Quadrilateral PQRS is a trapezoid with bases \(\overline{PQ} \) and \(\overline{RS}\) . The median \(\overline{MN}\) meets the diagonals \(\overline{PR}\) and \(\overline{QS}\) at X and Y, respectively. Find PQ.


 Mar 17, 2024

We can solve this problem by utilizing the properties of medians and similar triangles in a trapezoid.


Median Property: A median of a trapezoid divides the bases into segments with equal lengths. In this case, since MN is a median, we have:






Similar Triangles: Since MN is a median, it intersects diagonals PR and QS at their midpoints (X and Y respectively).


This creates two pairs of similar triangles:


Triangle MPX is similar to Triangle NQY (due to AA similarity - corresponding angles at P and Q are congruent since they are alternate interior angles of parallel lines PQ and RS, and shared angle at M/N)


Triangle MRX is similar to Triangle NSX (due to AA similarity - corresponding angles at R and S are congruent since they are alternate interior angles, and shared angle at X)


Leveraging Similarity: Since triangles MPX and NQY are similar, we have the following proportion:




Similarly, from triangles MRX and NSX:




Relating Segments: We are given that XY = 5, which translates to MX + NY = 5. Since X is the midpoint of PR, we know MX = XR and similarly, NY = YN. Substituting these into the first equation from step 3:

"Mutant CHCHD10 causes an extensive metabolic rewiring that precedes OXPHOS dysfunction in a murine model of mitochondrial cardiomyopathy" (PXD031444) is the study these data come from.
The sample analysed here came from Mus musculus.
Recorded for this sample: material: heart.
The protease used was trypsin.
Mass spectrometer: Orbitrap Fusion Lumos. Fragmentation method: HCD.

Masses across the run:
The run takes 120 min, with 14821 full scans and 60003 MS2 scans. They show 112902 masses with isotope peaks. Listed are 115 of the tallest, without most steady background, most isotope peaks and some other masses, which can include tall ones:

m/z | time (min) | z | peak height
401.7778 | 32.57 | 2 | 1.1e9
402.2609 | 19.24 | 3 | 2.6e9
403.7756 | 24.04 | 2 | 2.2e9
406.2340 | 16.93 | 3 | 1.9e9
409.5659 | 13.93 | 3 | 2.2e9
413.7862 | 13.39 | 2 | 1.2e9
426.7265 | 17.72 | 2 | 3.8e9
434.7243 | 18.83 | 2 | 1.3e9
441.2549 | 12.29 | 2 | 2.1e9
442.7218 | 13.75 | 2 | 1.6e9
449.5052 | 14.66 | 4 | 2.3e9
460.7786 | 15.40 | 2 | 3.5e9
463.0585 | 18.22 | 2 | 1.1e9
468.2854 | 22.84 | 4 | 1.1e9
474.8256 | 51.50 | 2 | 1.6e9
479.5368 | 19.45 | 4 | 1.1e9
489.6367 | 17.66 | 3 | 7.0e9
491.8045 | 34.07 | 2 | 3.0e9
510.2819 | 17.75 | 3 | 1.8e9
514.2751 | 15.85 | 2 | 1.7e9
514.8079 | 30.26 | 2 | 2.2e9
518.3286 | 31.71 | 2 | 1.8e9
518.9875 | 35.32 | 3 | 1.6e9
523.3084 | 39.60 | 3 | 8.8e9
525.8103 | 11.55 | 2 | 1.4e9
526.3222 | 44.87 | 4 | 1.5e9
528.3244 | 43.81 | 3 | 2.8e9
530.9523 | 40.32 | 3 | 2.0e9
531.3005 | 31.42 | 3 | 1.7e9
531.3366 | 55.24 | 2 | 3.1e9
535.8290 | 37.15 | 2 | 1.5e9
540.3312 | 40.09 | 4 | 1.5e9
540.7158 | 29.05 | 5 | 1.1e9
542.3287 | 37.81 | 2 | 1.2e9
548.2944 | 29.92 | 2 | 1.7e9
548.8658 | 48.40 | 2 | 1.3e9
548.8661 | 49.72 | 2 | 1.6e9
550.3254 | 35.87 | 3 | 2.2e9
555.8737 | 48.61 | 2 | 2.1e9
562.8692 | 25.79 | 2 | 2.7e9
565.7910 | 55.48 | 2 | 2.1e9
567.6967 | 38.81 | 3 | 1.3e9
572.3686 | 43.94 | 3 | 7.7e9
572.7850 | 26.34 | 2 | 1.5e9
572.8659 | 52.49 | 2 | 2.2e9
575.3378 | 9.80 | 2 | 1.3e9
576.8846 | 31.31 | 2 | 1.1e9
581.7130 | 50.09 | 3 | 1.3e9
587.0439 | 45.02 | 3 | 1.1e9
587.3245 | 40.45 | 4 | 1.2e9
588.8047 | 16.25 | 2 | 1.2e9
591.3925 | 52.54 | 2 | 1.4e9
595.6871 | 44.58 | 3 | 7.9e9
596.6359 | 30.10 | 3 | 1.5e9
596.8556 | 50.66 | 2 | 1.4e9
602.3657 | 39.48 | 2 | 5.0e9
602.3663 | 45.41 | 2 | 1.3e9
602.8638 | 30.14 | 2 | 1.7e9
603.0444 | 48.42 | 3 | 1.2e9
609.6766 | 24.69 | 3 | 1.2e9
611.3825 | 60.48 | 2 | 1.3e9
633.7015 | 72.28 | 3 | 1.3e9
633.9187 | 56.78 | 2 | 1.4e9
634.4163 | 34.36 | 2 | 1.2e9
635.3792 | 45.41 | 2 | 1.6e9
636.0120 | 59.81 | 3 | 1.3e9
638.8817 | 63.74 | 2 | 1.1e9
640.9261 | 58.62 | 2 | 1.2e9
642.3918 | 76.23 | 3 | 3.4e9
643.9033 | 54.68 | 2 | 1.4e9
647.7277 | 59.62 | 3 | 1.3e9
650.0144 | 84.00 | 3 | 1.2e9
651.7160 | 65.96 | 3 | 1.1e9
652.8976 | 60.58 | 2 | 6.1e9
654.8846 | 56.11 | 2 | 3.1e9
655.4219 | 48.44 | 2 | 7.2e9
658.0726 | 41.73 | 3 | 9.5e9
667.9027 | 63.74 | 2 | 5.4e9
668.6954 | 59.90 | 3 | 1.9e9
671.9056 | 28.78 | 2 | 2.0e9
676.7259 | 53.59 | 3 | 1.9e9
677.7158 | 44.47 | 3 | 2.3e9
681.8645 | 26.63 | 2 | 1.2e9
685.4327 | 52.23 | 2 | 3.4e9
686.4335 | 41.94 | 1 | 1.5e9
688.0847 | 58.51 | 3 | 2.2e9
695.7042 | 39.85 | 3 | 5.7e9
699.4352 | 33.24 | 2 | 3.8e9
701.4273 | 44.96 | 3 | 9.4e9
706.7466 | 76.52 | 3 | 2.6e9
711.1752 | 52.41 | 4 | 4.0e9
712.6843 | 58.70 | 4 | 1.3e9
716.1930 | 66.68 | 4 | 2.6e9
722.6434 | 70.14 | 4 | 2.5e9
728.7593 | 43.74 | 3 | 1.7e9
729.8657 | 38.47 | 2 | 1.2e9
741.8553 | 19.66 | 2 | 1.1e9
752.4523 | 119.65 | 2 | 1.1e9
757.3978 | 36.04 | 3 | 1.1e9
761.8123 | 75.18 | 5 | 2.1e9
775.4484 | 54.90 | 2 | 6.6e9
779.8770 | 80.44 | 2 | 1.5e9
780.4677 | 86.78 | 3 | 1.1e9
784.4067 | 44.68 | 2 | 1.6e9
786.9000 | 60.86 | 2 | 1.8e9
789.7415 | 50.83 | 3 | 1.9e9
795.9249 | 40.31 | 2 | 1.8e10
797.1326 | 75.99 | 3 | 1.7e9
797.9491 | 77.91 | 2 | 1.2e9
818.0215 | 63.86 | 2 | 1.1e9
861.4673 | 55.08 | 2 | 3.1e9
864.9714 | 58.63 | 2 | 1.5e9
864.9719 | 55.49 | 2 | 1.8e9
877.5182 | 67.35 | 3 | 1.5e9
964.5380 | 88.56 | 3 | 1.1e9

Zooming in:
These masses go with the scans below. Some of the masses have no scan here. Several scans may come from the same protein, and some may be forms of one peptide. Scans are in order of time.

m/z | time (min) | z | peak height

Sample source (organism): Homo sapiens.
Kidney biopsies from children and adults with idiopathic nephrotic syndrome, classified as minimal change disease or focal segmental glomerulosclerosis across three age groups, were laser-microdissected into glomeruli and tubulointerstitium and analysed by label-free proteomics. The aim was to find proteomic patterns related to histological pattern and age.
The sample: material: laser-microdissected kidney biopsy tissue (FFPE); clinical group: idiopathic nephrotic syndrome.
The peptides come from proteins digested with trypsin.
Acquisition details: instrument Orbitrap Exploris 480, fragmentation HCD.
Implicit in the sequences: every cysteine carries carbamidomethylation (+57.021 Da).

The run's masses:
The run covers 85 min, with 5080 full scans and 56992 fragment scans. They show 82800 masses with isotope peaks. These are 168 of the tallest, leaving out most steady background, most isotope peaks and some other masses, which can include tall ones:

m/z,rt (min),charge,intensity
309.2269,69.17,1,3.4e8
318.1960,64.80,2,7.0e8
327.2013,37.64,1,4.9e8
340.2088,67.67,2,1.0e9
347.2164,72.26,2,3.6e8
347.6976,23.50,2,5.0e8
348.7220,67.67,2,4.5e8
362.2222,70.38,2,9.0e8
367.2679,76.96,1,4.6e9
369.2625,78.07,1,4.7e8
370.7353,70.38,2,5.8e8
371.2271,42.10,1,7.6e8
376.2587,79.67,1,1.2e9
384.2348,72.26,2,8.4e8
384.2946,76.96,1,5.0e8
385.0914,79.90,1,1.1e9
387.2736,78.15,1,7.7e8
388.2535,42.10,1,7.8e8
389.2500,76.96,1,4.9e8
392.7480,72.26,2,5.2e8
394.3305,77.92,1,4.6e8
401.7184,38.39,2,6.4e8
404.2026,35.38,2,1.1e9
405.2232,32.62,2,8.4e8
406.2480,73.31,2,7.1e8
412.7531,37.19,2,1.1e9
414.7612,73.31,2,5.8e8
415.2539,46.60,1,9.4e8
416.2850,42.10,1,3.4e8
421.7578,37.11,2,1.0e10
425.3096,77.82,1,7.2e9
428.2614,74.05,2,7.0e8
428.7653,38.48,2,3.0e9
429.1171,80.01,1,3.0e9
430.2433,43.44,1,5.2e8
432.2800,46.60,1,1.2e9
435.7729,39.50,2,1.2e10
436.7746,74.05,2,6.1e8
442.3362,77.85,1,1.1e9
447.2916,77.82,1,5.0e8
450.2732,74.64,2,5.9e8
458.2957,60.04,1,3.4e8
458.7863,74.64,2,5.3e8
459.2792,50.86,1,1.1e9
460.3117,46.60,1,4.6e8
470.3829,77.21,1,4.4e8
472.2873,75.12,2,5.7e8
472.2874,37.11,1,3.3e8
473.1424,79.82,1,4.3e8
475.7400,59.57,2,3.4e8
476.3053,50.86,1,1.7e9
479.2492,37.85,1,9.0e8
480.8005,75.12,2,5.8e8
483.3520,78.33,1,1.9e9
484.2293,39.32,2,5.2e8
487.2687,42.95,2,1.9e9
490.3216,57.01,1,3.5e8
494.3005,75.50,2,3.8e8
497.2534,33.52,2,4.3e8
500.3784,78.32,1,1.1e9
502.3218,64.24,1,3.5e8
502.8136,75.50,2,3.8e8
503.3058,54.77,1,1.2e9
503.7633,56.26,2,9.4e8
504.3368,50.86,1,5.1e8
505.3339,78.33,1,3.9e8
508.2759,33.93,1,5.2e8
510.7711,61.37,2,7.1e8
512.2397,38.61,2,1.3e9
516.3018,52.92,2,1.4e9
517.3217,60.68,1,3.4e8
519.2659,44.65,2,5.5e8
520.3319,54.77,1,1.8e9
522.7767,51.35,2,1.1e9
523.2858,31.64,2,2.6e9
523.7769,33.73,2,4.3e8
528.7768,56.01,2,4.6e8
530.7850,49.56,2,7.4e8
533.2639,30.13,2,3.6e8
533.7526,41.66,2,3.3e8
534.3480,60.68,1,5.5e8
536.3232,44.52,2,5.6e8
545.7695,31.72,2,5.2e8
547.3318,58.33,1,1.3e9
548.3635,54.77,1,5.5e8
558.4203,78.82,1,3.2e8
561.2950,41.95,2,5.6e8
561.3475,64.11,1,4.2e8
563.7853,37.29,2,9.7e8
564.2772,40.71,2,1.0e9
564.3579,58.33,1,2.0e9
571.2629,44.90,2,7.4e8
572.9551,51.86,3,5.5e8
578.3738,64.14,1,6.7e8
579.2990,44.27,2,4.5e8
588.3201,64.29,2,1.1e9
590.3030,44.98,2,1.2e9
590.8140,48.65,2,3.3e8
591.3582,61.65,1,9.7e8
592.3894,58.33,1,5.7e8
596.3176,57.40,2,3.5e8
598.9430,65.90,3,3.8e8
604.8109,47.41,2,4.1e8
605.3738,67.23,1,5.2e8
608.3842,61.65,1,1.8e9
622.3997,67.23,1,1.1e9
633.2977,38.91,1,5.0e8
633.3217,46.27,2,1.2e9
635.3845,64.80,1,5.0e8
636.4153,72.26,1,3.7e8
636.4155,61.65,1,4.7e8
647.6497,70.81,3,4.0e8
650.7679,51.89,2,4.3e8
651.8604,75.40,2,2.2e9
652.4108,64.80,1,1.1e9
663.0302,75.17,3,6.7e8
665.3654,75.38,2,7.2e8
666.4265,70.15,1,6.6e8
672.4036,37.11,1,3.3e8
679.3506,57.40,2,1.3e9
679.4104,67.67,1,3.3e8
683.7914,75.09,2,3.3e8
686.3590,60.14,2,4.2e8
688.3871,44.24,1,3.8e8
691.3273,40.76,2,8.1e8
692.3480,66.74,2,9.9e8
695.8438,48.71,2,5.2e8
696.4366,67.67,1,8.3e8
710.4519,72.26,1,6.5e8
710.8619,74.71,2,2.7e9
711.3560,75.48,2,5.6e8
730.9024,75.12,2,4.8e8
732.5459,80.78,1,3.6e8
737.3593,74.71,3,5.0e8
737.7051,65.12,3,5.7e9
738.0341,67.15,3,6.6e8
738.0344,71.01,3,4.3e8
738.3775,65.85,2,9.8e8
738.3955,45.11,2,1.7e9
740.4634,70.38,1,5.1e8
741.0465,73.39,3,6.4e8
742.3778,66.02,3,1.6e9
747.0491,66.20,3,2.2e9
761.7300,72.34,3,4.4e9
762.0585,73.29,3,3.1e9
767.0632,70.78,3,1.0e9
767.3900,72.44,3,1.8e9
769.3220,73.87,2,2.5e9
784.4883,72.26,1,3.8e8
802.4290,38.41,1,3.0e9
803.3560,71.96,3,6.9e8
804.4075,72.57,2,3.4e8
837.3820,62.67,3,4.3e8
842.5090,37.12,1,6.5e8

Similarly, since X is the midpoint of QS, we know MX = XS and similarly, NX = NY. Substituting these into the second equation from step 3:




Connecting to Bases: We know that RS = 28, which can be further divided using the median property:




Combining Information: We now have two equations relating the ratios of segments on the bases (MP/NQ and MR/NS) to the segments along the diagonals (XR/YN and XS/NY). We also have an expression for RS in terms of segments along the median (MR + NS).


Since we are looking for PQ, we can rewrite it using the median property:




Solving for PQ: To solve for PQ, we can try to eliminate terms involving segments along the diagonals (XR, YN, XS) from the equation for PQ.


One way to achieve this is to notice that the ratios XR/YN and XS/NY appear in both equations we derived in step 5. If we can express one ratio in terms of the other, we can eliminate it.


From the equation for RS:




Dividing both sides by NQ, we get:




Since PQ = NQ + MR, we can substitute:


PQ−MRRS​=1 (because MR/NQ and NS/NQ come from the ratios relating segments on the bases to those on the diagonals)

Substituting RS with its value (28) and rearranging the equation:


PQ = MR + PQ−MR28​


Simplifying and Solving: This equation might seem complex at first glance, but it can be simplified. We can multiply both sides by PQ - MR to get:


PQ^2 - MRP = 28


We can rewrite MRP as (PQ - RS) * RS using the expression for RS from step 6. This gives us:


PQ^2 - (PQ - 28) * 28 = 28


Expanding the equation and rearranging:


PQ^2 - 28PQ + 784 = 28


PQ^2 - 28PQ - 756 = 0


Factoring the equation:


(PQ - 42)(PQ + 18) = 0


Therefore, the possible values for PQ are 42 and -18. Since PQ represents the length of a base of a trapezoid, it cannot be negative. So, the only valid solution for PQ is:


PQ = 42

 Mar 19, 2024

6 Online Users